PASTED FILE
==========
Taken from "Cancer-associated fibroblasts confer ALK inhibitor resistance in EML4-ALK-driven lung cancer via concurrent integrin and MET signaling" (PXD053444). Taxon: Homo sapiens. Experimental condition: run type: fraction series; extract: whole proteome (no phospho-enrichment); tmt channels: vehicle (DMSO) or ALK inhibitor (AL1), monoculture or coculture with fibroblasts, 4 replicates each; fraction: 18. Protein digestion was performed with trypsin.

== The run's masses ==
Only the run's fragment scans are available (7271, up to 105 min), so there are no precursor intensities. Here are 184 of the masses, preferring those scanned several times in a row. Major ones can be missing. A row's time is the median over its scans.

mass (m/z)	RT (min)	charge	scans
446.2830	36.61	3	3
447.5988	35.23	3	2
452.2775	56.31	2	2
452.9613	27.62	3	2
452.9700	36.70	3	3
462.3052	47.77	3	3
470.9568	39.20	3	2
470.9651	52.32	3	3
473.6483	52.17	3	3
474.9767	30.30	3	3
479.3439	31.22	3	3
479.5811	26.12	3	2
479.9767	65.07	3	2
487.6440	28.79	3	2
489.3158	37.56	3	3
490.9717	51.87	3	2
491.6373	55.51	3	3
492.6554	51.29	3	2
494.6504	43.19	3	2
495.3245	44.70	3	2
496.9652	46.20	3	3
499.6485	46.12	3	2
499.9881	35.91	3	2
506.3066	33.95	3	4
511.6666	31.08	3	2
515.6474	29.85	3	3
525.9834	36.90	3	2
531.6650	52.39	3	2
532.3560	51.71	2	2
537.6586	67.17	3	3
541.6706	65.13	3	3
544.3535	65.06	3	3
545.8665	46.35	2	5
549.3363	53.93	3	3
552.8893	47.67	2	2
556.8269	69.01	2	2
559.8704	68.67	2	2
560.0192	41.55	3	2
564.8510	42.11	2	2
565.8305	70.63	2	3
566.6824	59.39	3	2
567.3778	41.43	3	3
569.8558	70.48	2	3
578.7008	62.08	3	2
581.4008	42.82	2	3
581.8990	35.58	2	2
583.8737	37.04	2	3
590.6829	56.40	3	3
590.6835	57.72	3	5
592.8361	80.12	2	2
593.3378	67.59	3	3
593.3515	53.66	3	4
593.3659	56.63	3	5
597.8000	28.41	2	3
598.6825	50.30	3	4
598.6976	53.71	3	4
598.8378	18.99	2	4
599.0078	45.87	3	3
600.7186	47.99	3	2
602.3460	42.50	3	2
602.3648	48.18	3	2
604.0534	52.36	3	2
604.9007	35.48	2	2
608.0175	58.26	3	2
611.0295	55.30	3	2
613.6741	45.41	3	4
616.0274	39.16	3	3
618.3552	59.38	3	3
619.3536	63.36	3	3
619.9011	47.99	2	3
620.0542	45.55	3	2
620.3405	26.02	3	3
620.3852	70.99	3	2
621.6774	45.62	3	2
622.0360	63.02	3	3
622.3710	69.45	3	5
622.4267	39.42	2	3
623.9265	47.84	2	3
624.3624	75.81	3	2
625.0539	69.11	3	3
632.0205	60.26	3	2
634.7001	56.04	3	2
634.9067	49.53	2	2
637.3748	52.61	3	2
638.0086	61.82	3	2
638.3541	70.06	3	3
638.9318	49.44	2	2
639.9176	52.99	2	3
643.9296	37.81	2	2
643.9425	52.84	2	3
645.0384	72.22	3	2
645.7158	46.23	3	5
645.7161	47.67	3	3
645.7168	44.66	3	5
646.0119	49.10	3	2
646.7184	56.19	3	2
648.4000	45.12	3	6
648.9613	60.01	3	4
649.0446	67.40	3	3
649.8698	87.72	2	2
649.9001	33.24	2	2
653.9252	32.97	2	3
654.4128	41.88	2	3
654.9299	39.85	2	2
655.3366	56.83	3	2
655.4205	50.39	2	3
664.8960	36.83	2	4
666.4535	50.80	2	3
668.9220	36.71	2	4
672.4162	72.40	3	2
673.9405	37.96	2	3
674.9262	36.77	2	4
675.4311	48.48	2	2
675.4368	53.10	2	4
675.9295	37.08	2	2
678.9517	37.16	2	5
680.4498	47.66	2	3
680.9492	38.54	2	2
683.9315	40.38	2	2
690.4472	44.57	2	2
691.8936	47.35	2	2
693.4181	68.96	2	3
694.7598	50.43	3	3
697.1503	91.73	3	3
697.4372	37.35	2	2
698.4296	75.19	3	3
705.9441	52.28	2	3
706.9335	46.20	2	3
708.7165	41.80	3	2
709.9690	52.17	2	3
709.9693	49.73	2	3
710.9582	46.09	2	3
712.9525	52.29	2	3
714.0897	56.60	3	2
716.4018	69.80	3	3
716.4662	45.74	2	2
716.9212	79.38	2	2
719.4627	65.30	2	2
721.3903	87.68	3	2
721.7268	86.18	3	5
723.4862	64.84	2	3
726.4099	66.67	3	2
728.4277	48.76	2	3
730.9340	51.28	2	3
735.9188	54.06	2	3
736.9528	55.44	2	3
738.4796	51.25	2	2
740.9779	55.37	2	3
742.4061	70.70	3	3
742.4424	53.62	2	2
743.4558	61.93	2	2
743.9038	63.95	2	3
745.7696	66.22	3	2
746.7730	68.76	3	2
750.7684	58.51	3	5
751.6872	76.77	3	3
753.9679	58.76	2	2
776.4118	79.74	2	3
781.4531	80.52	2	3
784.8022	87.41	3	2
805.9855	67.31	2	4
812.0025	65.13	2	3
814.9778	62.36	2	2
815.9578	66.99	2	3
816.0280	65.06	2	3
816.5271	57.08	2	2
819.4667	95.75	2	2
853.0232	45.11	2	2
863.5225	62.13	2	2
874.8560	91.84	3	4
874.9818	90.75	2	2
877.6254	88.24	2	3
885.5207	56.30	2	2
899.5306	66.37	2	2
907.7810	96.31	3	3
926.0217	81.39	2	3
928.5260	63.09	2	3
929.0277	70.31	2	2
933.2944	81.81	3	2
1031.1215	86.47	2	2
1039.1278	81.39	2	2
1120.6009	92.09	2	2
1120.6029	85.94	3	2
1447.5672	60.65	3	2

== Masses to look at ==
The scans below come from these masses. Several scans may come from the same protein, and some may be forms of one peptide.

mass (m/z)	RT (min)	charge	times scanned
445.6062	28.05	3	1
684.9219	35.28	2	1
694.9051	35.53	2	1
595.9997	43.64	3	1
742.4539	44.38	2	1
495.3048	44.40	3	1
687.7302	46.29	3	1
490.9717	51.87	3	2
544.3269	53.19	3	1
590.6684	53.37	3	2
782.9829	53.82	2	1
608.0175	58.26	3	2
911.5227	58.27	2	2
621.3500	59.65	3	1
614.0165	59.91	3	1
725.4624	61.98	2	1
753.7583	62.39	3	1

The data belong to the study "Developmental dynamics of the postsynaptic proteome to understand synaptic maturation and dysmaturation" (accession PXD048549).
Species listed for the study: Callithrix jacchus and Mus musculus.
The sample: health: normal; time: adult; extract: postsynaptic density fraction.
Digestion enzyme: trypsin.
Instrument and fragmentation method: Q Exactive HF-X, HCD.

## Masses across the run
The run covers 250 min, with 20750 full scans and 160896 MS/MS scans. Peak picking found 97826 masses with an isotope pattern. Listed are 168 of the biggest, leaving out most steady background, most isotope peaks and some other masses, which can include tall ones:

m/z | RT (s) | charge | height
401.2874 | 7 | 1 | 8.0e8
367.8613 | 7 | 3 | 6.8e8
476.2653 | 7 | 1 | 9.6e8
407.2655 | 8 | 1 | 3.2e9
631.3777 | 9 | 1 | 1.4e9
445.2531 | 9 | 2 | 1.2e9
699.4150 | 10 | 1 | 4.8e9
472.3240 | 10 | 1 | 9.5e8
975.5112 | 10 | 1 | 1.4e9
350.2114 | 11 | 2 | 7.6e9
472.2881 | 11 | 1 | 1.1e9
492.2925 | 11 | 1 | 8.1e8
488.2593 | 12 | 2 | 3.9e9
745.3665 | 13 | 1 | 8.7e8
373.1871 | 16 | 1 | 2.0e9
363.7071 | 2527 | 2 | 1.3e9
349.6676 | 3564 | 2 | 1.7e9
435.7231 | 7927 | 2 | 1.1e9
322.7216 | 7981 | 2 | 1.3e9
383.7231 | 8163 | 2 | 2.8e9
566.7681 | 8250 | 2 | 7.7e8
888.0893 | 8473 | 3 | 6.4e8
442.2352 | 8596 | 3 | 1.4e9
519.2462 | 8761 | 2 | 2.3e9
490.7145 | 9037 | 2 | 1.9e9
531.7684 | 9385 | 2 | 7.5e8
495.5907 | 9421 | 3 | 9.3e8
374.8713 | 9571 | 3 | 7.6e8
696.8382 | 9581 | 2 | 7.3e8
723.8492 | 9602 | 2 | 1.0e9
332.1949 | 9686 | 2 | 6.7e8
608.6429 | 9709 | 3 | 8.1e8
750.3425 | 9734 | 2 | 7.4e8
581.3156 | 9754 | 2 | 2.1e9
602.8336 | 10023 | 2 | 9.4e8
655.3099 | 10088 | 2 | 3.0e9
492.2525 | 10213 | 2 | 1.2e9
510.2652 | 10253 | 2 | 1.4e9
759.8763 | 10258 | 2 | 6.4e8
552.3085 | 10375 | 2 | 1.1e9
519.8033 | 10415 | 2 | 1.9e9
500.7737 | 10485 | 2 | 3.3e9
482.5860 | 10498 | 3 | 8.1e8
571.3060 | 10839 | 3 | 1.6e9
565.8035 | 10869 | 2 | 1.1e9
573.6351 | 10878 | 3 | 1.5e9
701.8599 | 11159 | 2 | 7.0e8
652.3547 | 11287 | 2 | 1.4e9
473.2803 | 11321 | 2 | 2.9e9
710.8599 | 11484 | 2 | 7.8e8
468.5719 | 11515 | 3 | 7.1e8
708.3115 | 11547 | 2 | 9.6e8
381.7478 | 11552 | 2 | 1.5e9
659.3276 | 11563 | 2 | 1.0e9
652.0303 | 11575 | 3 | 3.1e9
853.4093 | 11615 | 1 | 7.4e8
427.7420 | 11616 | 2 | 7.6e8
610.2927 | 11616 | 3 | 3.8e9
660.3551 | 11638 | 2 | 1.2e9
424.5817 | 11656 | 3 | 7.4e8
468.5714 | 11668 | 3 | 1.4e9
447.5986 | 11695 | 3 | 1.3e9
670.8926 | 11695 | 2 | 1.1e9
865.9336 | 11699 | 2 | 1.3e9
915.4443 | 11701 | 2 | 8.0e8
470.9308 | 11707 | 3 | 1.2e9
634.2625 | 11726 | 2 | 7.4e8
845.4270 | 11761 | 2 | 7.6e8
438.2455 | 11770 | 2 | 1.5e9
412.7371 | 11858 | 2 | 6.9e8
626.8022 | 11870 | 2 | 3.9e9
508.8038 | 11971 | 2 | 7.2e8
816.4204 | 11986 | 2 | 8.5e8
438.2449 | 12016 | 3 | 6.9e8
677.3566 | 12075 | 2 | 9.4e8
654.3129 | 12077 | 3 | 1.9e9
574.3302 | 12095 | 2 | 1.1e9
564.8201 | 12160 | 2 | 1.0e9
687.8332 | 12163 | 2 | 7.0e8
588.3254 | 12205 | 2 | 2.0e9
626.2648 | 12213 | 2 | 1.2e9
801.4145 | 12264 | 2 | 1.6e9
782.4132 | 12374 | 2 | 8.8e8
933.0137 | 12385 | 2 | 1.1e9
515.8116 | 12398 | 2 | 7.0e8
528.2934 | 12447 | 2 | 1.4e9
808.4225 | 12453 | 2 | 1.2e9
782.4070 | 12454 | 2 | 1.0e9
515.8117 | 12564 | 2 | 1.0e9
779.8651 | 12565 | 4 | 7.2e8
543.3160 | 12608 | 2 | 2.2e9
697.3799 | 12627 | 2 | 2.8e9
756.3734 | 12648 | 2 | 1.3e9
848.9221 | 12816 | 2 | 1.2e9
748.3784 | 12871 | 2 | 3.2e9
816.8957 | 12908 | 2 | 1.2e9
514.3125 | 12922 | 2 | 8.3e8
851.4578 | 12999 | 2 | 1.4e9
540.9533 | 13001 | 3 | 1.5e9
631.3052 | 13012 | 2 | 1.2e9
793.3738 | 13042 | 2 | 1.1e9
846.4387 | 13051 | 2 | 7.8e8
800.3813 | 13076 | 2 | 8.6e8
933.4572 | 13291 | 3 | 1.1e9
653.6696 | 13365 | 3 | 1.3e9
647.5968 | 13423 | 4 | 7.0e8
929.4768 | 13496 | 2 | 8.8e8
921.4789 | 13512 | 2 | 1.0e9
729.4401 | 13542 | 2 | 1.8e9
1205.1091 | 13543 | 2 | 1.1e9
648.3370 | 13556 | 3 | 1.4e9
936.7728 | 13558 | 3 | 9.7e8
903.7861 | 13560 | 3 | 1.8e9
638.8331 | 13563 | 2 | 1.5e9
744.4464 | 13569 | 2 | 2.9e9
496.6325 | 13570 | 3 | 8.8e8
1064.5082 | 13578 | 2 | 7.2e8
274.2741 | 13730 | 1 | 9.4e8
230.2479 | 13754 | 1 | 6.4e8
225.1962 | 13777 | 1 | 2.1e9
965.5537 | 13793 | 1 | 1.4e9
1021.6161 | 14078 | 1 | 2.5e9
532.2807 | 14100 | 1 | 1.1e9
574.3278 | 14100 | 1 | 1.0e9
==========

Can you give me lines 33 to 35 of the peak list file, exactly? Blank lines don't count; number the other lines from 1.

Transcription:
532.3560	51.71	2	2
537.6586	67.17	3	3
541.6706	65.13	3	3